If Scotland is the home of golf, Ireland the luxury holiday villa you can’t wait to go back to, what of England? Scotland and Ireland are quite rightly lauded as mythical golf destinations the world over – St Andrews, Ballybunion, Royal Dornoch, Lahinch – the names trip off the tongue.
But a new golf travel book, The Golf Lover’s Guide to England, is seeking to redress the balance a little by paying homage to the quality, history and variety of 33 of the country’s best golf courses, highlighting the incredible richness on offer in a nation that can, at times, be overlooked. It also includes further details on an additional 59 courses close-by.
“It’s a completely understandable why we all speak in such glowing terms about Scotland and Ireland,” author Michael Whitehead tells The Wandering Golfers. “But I think England deserves more of the plaudits than it gets, in terms of how it is seen as a golf destination.”
When it comes to quality, the likes of Royal Birkdale, Sunningdale and Royal Lytham more than hold their own with the very best offered elsewhere. And in terms of quantity? England boasts more than twice as many golf courses as Scotland and Ireland combined.
“I have heard people say it sits in the shadows of Scotland and Ireland, but it is only when you dig into it as I have done, that you realise the sheer variety and richness on offer in England,” Michael adds. “Scotland and Ireland are, quite rightly, known for their incredible links , of course. But in England, you have sand-belt in and around London, the links experiences in the south-east and west, the stunning Golf Coast as well as moorland, heathland and inland courses.
“Writing this book, I have felt, at times, England is almost a hidden gem – hidden in plain sight, of course, because so much of it is so well known, but slightly hidden, nonetheless. And yet it has so much to offer and so much quality.”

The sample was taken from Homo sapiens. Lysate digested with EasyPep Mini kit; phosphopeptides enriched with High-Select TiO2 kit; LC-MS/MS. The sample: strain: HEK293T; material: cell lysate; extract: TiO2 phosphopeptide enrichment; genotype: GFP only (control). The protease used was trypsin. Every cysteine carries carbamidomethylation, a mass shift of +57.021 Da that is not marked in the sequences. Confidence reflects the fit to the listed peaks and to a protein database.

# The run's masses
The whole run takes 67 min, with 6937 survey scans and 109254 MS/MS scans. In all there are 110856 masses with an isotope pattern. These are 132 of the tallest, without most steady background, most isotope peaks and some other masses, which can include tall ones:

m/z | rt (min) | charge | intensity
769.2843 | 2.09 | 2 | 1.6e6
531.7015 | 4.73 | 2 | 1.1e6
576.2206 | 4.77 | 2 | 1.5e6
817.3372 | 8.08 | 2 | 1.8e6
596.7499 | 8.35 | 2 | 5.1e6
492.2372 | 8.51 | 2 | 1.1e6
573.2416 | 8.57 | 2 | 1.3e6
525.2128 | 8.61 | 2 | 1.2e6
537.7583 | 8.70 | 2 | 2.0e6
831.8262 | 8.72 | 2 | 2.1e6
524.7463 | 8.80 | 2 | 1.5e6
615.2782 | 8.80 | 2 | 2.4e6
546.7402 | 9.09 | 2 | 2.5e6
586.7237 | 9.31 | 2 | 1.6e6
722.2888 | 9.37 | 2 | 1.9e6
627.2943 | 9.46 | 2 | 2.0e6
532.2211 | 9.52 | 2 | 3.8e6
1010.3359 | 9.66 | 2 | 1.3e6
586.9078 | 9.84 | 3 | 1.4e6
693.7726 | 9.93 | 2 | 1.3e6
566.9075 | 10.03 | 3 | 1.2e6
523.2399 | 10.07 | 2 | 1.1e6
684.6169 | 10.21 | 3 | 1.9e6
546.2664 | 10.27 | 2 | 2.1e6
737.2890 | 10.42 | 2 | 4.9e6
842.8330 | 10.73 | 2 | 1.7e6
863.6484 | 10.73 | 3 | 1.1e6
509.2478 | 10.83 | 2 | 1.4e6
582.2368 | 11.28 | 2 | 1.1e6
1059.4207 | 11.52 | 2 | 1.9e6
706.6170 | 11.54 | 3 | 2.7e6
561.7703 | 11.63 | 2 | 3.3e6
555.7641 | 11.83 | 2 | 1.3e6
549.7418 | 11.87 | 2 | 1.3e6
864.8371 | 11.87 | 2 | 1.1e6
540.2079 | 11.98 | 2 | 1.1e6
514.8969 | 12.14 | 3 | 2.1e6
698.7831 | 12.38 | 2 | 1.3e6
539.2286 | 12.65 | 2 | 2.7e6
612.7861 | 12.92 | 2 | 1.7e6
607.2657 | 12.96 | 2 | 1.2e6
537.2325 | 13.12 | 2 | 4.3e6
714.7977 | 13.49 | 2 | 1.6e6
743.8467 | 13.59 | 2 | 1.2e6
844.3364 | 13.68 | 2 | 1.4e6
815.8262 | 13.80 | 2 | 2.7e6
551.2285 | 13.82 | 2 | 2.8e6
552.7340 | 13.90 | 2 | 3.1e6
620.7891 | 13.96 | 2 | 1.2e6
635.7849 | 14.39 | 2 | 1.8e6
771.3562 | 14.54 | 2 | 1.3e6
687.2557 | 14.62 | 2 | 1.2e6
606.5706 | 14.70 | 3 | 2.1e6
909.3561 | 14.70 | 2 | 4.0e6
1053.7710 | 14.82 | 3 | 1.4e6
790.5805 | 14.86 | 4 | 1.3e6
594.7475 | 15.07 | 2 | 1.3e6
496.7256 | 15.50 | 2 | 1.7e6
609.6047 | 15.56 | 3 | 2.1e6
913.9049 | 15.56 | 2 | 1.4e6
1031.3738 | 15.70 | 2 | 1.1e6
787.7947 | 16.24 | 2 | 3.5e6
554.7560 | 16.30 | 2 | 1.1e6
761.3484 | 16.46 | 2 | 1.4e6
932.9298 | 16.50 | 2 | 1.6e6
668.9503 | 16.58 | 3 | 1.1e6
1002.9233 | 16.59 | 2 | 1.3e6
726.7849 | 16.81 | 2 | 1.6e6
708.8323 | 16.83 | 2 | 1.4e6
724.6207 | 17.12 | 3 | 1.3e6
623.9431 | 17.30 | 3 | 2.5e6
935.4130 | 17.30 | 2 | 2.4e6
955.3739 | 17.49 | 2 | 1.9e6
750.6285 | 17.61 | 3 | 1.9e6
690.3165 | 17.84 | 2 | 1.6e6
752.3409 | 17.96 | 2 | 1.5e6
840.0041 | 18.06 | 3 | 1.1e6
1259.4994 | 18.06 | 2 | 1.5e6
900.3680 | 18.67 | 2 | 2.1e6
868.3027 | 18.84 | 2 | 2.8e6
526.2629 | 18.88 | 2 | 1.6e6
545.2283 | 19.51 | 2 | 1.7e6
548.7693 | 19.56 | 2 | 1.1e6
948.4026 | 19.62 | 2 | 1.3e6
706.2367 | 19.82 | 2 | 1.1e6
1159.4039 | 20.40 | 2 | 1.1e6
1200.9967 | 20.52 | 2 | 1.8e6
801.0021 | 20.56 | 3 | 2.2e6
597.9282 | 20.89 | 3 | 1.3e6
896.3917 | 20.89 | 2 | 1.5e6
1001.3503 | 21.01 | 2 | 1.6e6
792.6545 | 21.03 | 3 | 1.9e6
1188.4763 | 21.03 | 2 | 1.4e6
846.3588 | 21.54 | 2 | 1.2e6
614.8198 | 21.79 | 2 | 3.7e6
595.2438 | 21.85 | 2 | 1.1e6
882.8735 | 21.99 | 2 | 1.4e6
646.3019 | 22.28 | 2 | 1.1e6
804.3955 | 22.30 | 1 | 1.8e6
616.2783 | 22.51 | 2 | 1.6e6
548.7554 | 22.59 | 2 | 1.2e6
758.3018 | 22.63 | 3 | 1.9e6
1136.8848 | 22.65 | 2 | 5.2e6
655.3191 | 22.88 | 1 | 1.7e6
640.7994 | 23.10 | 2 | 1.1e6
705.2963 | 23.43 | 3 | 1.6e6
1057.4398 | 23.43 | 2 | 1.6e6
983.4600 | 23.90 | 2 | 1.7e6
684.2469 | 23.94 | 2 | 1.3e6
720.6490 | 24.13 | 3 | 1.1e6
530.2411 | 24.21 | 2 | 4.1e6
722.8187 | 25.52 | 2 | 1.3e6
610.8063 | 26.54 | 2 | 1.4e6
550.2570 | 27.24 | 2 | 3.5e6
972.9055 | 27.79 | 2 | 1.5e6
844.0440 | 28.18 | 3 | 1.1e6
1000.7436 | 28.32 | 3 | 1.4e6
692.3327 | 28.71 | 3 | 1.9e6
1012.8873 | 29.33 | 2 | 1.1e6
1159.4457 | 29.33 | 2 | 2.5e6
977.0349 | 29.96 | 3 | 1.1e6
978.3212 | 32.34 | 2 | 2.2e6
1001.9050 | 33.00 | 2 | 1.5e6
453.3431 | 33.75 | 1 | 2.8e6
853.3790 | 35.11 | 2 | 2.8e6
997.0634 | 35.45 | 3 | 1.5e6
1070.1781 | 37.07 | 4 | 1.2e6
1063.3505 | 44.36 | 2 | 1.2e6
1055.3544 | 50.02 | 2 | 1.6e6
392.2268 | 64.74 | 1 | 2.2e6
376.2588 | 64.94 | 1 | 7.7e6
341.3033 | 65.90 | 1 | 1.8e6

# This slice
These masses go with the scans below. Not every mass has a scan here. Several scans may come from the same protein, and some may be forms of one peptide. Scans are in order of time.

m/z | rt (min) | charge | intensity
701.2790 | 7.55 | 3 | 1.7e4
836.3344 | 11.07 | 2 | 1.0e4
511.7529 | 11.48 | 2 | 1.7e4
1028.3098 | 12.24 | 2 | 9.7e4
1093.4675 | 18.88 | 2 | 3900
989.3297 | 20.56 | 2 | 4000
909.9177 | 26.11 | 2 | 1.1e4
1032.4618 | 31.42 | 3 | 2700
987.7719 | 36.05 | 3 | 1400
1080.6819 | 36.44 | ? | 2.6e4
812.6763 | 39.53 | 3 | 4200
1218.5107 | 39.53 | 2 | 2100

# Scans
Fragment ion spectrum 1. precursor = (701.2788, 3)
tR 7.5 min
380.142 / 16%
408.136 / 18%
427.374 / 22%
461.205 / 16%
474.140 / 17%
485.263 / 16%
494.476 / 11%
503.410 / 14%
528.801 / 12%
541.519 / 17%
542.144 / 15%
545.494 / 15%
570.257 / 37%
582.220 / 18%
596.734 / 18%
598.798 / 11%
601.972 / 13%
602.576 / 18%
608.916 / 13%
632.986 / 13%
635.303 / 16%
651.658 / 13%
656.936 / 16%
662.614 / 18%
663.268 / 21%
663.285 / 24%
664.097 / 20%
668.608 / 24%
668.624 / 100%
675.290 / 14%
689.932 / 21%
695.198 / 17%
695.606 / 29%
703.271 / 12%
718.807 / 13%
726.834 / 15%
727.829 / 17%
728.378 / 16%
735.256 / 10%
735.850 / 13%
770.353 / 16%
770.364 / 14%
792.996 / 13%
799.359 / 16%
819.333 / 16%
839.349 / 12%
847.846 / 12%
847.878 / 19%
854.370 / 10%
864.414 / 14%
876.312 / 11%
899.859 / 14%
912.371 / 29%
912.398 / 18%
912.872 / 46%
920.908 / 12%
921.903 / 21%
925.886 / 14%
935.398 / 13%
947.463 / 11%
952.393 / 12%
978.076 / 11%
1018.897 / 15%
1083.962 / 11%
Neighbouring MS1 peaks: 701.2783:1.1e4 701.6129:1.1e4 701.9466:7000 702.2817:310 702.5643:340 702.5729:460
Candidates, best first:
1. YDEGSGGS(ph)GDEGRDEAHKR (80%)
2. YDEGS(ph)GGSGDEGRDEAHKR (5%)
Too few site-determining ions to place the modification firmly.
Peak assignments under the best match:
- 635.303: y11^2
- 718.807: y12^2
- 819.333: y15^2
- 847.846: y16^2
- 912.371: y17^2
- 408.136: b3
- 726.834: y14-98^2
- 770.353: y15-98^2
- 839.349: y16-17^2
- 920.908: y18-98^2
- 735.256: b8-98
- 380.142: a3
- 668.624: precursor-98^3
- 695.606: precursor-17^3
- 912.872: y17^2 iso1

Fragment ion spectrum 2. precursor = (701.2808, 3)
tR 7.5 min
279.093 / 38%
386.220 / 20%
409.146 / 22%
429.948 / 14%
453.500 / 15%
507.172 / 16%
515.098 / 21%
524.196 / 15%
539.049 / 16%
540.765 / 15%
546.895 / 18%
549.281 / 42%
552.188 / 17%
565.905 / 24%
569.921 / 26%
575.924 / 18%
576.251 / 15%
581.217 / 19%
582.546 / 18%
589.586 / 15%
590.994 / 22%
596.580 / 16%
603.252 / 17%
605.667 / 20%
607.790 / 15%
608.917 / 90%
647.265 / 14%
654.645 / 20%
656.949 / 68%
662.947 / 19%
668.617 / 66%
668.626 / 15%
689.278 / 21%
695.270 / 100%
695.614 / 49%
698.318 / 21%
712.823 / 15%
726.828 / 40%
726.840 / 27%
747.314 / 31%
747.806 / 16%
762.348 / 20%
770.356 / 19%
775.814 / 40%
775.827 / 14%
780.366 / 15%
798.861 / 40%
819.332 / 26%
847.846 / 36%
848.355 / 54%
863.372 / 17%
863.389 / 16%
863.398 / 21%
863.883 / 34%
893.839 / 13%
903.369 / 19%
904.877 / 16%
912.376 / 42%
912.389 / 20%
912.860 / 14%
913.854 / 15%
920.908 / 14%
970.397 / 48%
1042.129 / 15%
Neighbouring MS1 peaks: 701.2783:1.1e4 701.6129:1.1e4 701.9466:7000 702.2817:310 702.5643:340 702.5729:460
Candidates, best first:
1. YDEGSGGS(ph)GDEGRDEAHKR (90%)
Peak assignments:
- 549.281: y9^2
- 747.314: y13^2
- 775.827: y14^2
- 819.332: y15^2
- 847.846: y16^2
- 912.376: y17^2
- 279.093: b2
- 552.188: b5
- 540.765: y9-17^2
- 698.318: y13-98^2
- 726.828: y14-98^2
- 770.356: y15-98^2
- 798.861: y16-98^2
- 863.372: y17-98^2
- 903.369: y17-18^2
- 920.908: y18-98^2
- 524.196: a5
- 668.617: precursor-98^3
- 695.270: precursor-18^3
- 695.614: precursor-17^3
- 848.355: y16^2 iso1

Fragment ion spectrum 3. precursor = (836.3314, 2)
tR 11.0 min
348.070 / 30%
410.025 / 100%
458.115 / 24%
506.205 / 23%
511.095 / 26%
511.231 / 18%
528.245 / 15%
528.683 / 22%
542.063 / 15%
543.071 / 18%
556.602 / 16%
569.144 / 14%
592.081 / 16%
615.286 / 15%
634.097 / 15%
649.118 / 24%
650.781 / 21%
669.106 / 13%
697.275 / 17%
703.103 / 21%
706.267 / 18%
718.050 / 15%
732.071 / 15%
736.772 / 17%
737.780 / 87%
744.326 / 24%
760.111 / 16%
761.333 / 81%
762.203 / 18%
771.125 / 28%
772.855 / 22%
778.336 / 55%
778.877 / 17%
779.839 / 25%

Michael either played or walked all 33 of the courses he so beautifully details in his book. What then were the memories that stood out above the rest? “When I started the England guide, Hollinwell was on the long list,” Michael says. “But on a number of site visits to other clubs, people said to me, ‘where are you going next? You have got to have Hollinwell in.’
“I had never been there, but I thought that if more than a few people are telling me this, then I have to go. And in the book, I say ‘If you’ve never played golf at Hollinwell before, everyone who has will tell you that you should. Everyone is right. Everything you’ve heard is true.’
“And that was very much my experience. I played with Martyn Bonner MBE, the secretary, on a lovely, sunny day. It is just such a glorious place to play – I described it as a sea of tranquillity.
“Another memory which stands out was seeing Sunningdale for the first time,” he adds. “In the opening paragraph I say, ‘whatever you know, or think you know, about this heathland paradise will almost certainly be rendered meaningless’, which was exactly how I felt.
“When you turn up and see the iconic oak, you know you are visiting somewhere special. It was one of the courses I wasn’t able to play, but I was shown around by one of the pros – Richard Andrews – and he showed me every tee box and I stood in awe at how great it was.
“Richard spoke in such glowing terms about the course, it was infectious. I say in the book the you need to listen to what the course is telling you and craft your way around. Those are Richards words. I was blessed to be shown around by a group of articulate, passionate people, who were able to sum up so eloquently what made their courses to special and who were so happy to be where they were. I hope that comes through in my writing.”